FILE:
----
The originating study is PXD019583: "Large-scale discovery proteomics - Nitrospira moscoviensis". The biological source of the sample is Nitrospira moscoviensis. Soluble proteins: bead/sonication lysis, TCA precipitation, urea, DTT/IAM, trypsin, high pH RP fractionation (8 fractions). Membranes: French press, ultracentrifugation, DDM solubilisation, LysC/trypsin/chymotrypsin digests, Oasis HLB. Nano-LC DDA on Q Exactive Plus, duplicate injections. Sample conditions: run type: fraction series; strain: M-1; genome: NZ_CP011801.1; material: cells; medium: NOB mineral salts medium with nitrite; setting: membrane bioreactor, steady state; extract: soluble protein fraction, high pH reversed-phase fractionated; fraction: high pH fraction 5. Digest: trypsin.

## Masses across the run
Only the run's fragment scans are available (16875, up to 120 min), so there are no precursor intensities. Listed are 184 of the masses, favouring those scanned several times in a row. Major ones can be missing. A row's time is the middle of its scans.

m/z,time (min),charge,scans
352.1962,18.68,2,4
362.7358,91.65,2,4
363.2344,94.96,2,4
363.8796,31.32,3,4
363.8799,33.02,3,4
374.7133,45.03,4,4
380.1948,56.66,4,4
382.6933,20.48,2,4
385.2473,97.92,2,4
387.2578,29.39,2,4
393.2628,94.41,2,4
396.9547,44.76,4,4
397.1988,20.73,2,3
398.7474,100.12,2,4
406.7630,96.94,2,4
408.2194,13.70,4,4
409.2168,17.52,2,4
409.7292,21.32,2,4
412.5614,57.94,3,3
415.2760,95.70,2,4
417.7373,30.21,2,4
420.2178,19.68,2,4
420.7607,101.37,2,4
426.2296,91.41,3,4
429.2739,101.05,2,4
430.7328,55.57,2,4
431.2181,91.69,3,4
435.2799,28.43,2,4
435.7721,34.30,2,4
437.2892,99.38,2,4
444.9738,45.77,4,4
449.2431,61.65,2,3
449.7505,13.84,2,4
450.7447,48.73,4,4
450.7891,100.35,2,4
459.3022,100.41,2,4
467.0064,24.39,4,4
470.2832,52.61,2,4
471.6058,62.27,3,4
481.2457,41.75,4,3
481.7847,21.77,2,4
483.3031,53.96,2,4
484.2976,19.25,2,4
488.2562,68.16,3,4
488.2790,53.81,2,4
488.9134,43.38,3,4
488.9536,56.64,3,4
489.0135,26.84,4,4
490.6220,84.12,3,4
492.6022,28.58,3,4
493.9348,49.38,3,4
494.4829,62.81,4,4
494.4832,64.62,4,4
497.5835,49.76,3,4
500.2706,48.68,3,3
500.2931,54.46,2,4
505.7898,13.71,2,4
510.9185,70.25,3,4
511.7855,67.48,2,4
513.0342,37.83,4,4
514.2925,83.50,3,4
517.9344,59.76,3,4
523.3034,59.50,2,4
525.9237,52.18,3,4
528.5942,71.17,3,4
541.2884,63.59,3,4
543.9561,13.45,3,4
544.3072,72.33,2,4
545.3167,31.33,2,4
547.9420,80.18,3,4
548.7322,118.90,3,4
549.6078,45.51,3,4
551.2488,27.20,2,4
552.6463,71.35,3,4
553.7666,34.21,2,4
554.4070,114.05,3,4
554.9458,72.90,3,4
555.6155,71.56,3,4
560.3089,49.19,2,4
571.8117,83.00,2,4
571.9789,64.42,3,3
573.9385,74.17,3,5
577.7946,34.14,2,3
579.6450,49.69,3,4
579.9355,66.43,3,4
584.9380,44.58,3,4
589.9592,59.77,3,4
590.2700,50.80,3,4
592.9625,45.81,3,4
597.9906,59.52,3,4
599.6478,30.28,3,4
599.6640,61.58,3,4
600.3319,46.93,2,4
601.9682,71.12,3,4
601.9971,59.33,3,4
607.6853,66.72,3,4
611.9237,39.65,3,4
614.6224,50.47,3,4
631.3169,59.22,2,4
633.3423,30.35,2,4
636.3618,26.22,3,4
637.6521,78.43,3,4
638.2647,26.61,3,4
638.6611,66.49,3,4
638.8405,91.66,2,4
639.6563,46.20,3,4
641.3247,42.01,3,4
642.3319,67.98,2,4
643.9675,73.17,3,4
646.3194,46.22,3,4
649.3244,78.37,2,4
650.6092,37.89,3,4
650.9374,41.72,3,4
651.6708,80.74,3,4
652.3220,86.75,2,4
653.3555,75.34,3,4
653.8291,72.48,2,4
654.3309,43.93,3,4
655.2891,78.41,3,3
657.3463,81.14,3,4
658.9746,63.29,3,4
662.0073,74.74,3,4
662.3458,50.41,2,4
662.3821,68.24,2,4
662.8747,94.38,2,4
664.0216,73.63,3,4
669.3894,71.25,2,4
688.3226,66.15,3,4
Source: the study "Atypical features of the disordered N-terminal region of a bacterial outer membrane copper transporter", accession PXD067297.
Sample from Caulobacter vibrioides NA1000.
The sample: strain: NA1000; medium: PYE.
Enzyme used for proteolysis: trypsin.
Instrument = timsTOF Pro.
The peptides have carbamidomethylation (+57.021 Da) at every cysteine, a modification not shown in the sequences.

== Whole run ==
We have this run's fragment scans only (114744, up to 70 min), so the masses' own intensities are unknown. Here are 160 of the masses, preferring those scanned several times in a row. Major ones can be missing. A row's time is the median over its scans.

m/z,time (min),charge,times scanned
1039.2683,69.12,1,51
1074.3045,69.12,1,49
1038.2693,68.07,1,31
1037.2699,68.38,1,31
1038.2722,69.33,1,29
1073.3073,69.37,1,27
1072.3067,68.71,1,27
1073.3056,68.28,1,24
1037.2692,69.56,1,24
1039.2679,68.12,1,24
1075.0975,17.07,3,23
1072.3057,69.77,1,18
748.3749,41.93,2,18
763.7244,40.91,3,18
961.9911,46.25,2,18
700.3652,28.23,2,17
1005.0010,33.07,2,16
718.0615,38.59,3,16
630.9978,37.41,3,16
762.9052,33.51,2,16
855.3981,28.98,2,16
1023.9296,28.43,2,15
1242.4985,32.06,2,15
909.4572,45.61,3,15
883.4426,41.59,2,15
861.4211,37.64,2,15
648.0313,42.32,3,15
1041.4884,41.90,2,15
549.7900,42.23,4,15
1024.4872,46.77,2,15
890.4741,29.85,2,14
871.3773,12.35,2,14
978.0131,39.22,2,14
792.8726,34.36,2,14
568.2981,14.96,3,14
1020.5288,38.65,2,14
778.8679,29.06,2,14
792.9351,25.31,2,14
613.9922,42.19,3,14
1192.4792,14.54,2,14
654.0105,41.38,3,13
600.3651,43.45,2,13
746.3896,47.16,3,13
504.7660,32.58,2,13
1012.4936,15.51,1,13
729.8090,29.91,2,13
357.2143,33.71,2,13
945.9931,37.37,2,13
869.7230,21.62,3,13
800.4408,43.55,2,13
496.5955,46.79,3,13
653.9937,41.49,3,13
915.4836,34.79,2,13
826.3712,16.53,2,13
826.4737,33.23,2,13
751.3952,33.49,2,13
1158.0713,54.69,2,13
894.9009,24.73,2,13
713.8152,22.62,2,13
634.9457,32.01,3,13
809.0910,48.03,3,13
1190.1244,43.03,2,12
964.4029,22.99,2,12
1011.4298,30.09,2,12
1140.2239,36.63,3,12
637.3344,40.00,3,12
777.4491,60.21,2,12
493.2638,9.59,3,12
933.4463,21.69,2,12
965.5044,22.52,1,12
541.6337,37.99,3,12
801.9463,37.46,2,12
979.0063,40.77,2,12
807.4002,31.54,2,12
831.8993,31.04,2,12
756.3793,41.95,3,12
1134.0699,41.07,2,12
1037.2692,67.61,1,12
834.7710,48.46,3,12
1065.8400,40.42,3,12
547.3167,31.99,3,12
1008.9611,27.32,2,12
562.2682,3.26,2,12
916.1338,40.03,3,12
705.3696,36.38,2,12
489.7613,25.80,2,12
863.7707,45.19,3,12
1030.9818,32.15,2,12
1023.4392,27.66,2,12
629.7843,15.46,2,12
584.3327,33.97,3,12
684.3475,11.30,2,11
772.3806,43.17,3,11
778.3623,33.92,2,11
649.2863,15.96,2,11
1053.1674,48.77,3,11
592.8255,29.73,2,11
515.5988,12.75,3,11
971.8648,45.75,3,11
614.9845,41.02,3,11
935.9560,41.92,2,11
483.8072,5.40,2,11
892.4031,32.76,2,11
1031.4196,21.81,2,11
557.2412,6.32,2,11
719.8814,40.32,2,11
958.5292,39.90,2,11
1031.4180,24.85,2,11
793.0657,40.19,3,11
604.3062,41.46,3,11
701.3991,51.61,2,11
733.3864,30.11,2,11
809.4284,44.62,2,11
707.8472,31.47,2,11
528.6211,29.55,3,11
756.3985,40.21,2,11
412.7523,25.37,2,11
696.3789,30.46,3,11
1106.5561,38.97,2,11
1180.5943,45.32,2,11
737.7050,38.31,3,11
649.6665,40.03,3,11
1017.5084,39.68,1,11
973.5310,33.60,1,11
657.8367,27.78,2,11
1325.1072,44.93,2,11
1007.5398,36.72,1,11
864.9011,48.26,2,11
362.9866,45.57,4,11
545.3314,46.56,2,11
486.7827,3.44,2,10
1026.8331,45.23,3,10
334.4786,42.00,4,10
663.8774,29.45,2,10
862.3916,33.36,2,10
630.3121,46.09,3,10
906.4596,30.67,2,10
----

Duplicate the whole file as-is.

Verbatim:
The originating study is PXD019583: "Large-scale discovery proteomics - Nitrospira moscoviensis". The biological source of the sample is Nitrospira moscoviensis. Soluble proteins: bead/sonication lysis, TCA precipitation, urea, DTT/IAM, trypsin, high pH RP fractionation (8 fractions). Membranes: French press, ultracentrifugation, DDM solubilisation, LysC/trypsin/chymotrypsin digests, Oasis HLB. Nano-LC DDA on Q Exactive Plus, duplicate injections. Sample conditions: run type: fraction series; strain: M-1; genome: NZ_CP011801.1; material: cells; medium: NOB mineral salts medium with nitrite; setting: membrane bioreactor, steady state; extract: soluble protein fraction, high pH reversed-phase fractionated; fraction: high pH fraction 5. Digest: trypsin.

## Masses across the run
Only the run's fragment scans are available (16875, up to 120 min), so there are no precursor intensities. Listed are 184 of the masses, favouring those scanned several times in a row. Major ones can be missing. A row's time is the middle of its scans.

m/z,time (min),charge,scans
352.1962,18.68,2,4
362.7358,91.65,2,4
363.2344,94.96,2,4
363.8796,31.32,3,4
363.8799,33.02,3,4
374.7133,45.03,4,4
380.1948,56.66,4,4
382.6933,20.48,2,4
385.2473,97.92,2,4
387.2578,29.39,2,4
393.2628,94.41,2,4
396.9547,44.76,4,4
397.1988,20.73,2,3
398.7474,100.12,2,4
406.7630,96.94,2,4
408.2194,13.70,4,4
409.2168,17.52,2,4
409.7292,21.32,2,4
412.5614,57.94,3,3
415.2760,95.70,2,4
417.7373,30.21,2,4
420.2178,19.68,2,4
420.7607,101.37,2,4
426.2296,91.41,3,4
429.2739,101.05,2,4
430.7328,55.57,2,4
431.2181,91.69,3,4
435.2799,28.43,2,4
435.7721,34.30,2,4
437.2892,99.38,2,4
444.9738,45.77,4,4
449.2431,61.65,2,3
449.7505,13.84,2,4
450.7447,48.73,4,4
450.7891,100.35,2,4
459.3022,100.41,2,4
467.0064,24.39,4,4
470.2832,52.61,2,4
471.6058,62.27,3,4
481.2457,41.75,4,3
481.7847,21.77,2,4
483.3031,53.96,2,4
484.2976,19.25,2,4
488.2562,68.16,3,4
488.2790,53.81,2,4
488.9134,43.38,3,4
488.9536,56.64,3,4
489.0135,26.84,4,4
490.6220,84.12,3,4
492.6022,28.58,3,4
493.9348,49.38,3,4
494.4829,62.81,4,4
494.4832,64.62,4,4
497.5835,49.76,3,4
500.2706,48.68,3,3
500.2931,54.46,2,4
505.7898,13.71,2,4
510.9185,70.25,3,4
511.7855,67.48,2,4
513.0342,37.83,4,4
514.2925,83.50,3,4
517.9344,59.76,3,4
523.3034,59.50,2,4
525.9237,52.18,3,4
528.5942,71.17,3,4
541.2884,63.59,3,4
543.9561,13.45,3,4
544.3072,72.33,2,4
545.3167,31.33,2,4
547.9420,80.18,3,4
548.7322,118.90,3,4
549.6078,45.51,3,4
551.2488,27.20,2,4
552.6463,71.35,3,4
553.7666,34.21,2,4
554.4070,114.05,3,4
554.9458,72.90,3,4
555.6155,71.56,3,4
560.3089,49.19,2,4
571.8117,83.00,2,4
571.9789,64.42,3,3
573.9385,74.17,3,5
577.7946,34.14,2,3
579.6450,49.69,3,4
579.9355,66.43,3,4
584.9380,44.58,3,4
589.9592,59.77,3,4
590.2700,50.80,3,4
592.9625,45.81,3,4
597.9906,59.52,3,4
599.6478,30.28,3,4
599.6640,61.58,3,4
600.3319,46.93,2,4
601.9682,71.12,3,4
601.9971,59.33,3,4
607.6853,66.72,3,4
611.9237,39.65,3,4
614.6224,50.47,3,4
631.3169,59.22,2,4
633.3423,30.35,2,4
636.3618,26.22,3,4
637.6521,78.43,3,4
638.2647,26.61,3,4
638.6611,66.49,3,4
638.8405,91.66,2,4
639.6563,46.20,3,4
641.3247,42.01,3,4
642.3319,67.98,2,4
643.9675,73.17,3,4
646.3194,46.22,3,4
649.3244,78.37,2,4
650.6092,37.89,3,4
650.9374,41.72,3,4
651.6708,80.74,3,4
652.3220,86.75,2,4
653.3555,75.34,3,4
653.8291,72.48,2,4
654.3309,43.93,3,4
655.2891,78.41,3,3
657.3463,81.14,3,4
658.9746,63.29,3,4
662.0073,74.74,3,4
662.3458,50.41,2,4
662.3821,68.24,2,4
662.8747,94.38,2,4
664.0216,73.63,3,4
669.3894,71.25,2,4
688.3226,66.15,3,4
Source: the study "Atypical features of the disordered N-terminal region of a bacterial outer membrane copper transporter", accession PXD067297.
Sample from Caulobacter vibrioides NA1000.
The sample: strain: NA1000; medium: PYE.
Enzyme used for proteolysis: trypsin.
Instrument = timsTOF Pro.
The peptides have carbamidomethylation (+57.021 Da) at every cysteine, a modification not shown in the sequences.

== Whole run ==
We have this run's fragment scans only (114744, up to 70 min), so the masses' own intensities are unknown. Here are 160 of the masses, preferring those scanned several times in a row. Major ones can be missing. A row's time is the median over its scans.

m/z,time (min),charge,times scanned
1039.2683,69.12,1,51
1074.3045,69.12,1,49
1038.2693,68.07,1,31
1037.2699,68.38,1,31
1038.2722,69.33,1,29
1073.3073,69.37,1,27
1072.3067,68.71,1,27
1073.3056,68.28,1,24
1037.2692,69.56,1,24
1039.2679,68.12,1,24
1075.0975,17.07,3,23
1072.3057,69.77,1,18
748.3749,41.93,2,18
763.7244,40.91,3,18
961.9911,46.25,2,18
700.3652,28.23,2,17
1005.0010,33.07,2,16
718.0615,38.59,3,16
630.9978,37.41,3,16
762.9052,33.51,2,16
855.3981,28.98,2,16
1023.9296,28.43,2,15
1242.4985,32.06,2,15
909.4572,45.61,3,15
883.4426,41.59,2,15
861.4211,37.64,2,15
648.0313,42.32,3,15
1041.4884,41.90,2,15
549.7900,42.23,4,15
1024.4872,46.77,2,15
890.4741,29.85,2,14
871.3773,12.35,2,14
978.0131,39.22,2,14
792.8726,34.36,2,14
568.2981,14.96,3,14
1020.5288,38.65,2,14
778.8679,29.06,2,14
792.9351,25.31,2,14
613.9922,42.19,3,14
1192.4792,14.54,2,14
654.0105,41.38,3,13
600.3651,43.45,2,13
746.3896,47.16,3,13
504.7660,32.58,2,13
1012.4936,15.51,1,13
729.8090,29.91,2,13
357.2143,33.71,2,13
945.9931,37.37,2,13
869.7230,21.62,3,13
800.4408,43.55,2,13
496.5955,46.79,3,13
653.9937,41.49,3,13
915.4836,34.79,2,13
826.3712,16.53,2,13
826.4737,33.23,2,13
751.3952,33.49,2,13
1158.0713,54.69,2,13
894.9009,24.73,2,13
713.8152,22.62,2,13
634.9457,32.01,3,13
809.0910,48.03,3,13
1190.1244,43.03,2,12
964.4029,22.99,2,12
1011.4298,30.09,2,12
1140.2239,36.63,3,12
637.3344,40.00,3,12
777.4491,60.21,2,12
493.2638,9.59,3,12
933.4463,21.69,2,12
965.5044,22.52,1,12
541.6337,37.99,3,12
801.9463,37.46,2,12
979.0063,40.77,2,12
807.4002,31.54,2,12
831.8993,31.04,2,12
756.3793,41.95,3,12
1134.0699,41.07,2,12
1037.2692,67.61,1,12
834.7710,48.46,3,12
1065.8400,40.42,3,12
547.3167,31.99,3,12
1008.9611,27.32,2,12
562.2682,3.26,2,12
916.1338,40.03,3,12
705.3696,36.38,2,12
489.7613,25.80,2,12
863.7707,45.19,3,12
1030.9818,32.15,2,12
1023.4392,27.66,2,12
629.7843,15.46,2,12
584.3327,33.97,3,12
684.3475,11.30,2,11
772.3806,43.17,3,11
778.3623,33.92,2,11
649.2863,15.96,2,11
1053.1674,48.77,3,11
592.8255,29.73,2,11
515.5988,12.75,3,11
971.8648,45.75,3,11
614.9845,41.02,3,11
935.9560,41.92,2,11
483.8072,5.40,2,11
892.4031,32.76,2,11
1031.4196,21.81,2,11
557.2412,6.32,2,11
719.8814,40.32,2,11
958.5292,39.90,2,11
1031.4180,24.85,2,11
793.0657,40.19,3,11
604.3062,41.46,3,11
701.3991,51.61,2,11
733.3864,30.11,2,11
809.4284,44.62,2,11
707.8472,31.47,2,11
528.6211,29.55,3,11
756.3985,40.21,2,11
412.7523,25.37,2,11
696.3789,30.46,3,11
1106.5561,38.97,2,11
1180.5943,45.32,2,11
737.7050,38.31,3,11
649.6665,40.03,3,11
1017.5084,39.68,1,11
973.5310,33.60,1,11
657.8367,27.78,2,11
1325.1072,44.93,2,11
1007.5398,36.72,1,11
864.9011,48.26,2,11
362.9866,45.57,4,11
545.3314,46.56,2,11
486.7827,3.44,2,10
1026.8331,45.23,3,10
334.4786,42.00,4,10
663.8774,29.45,2,10
862.3916,33.36,2,10
630.3121,46.09,3,10
906.4596,30.67,2,10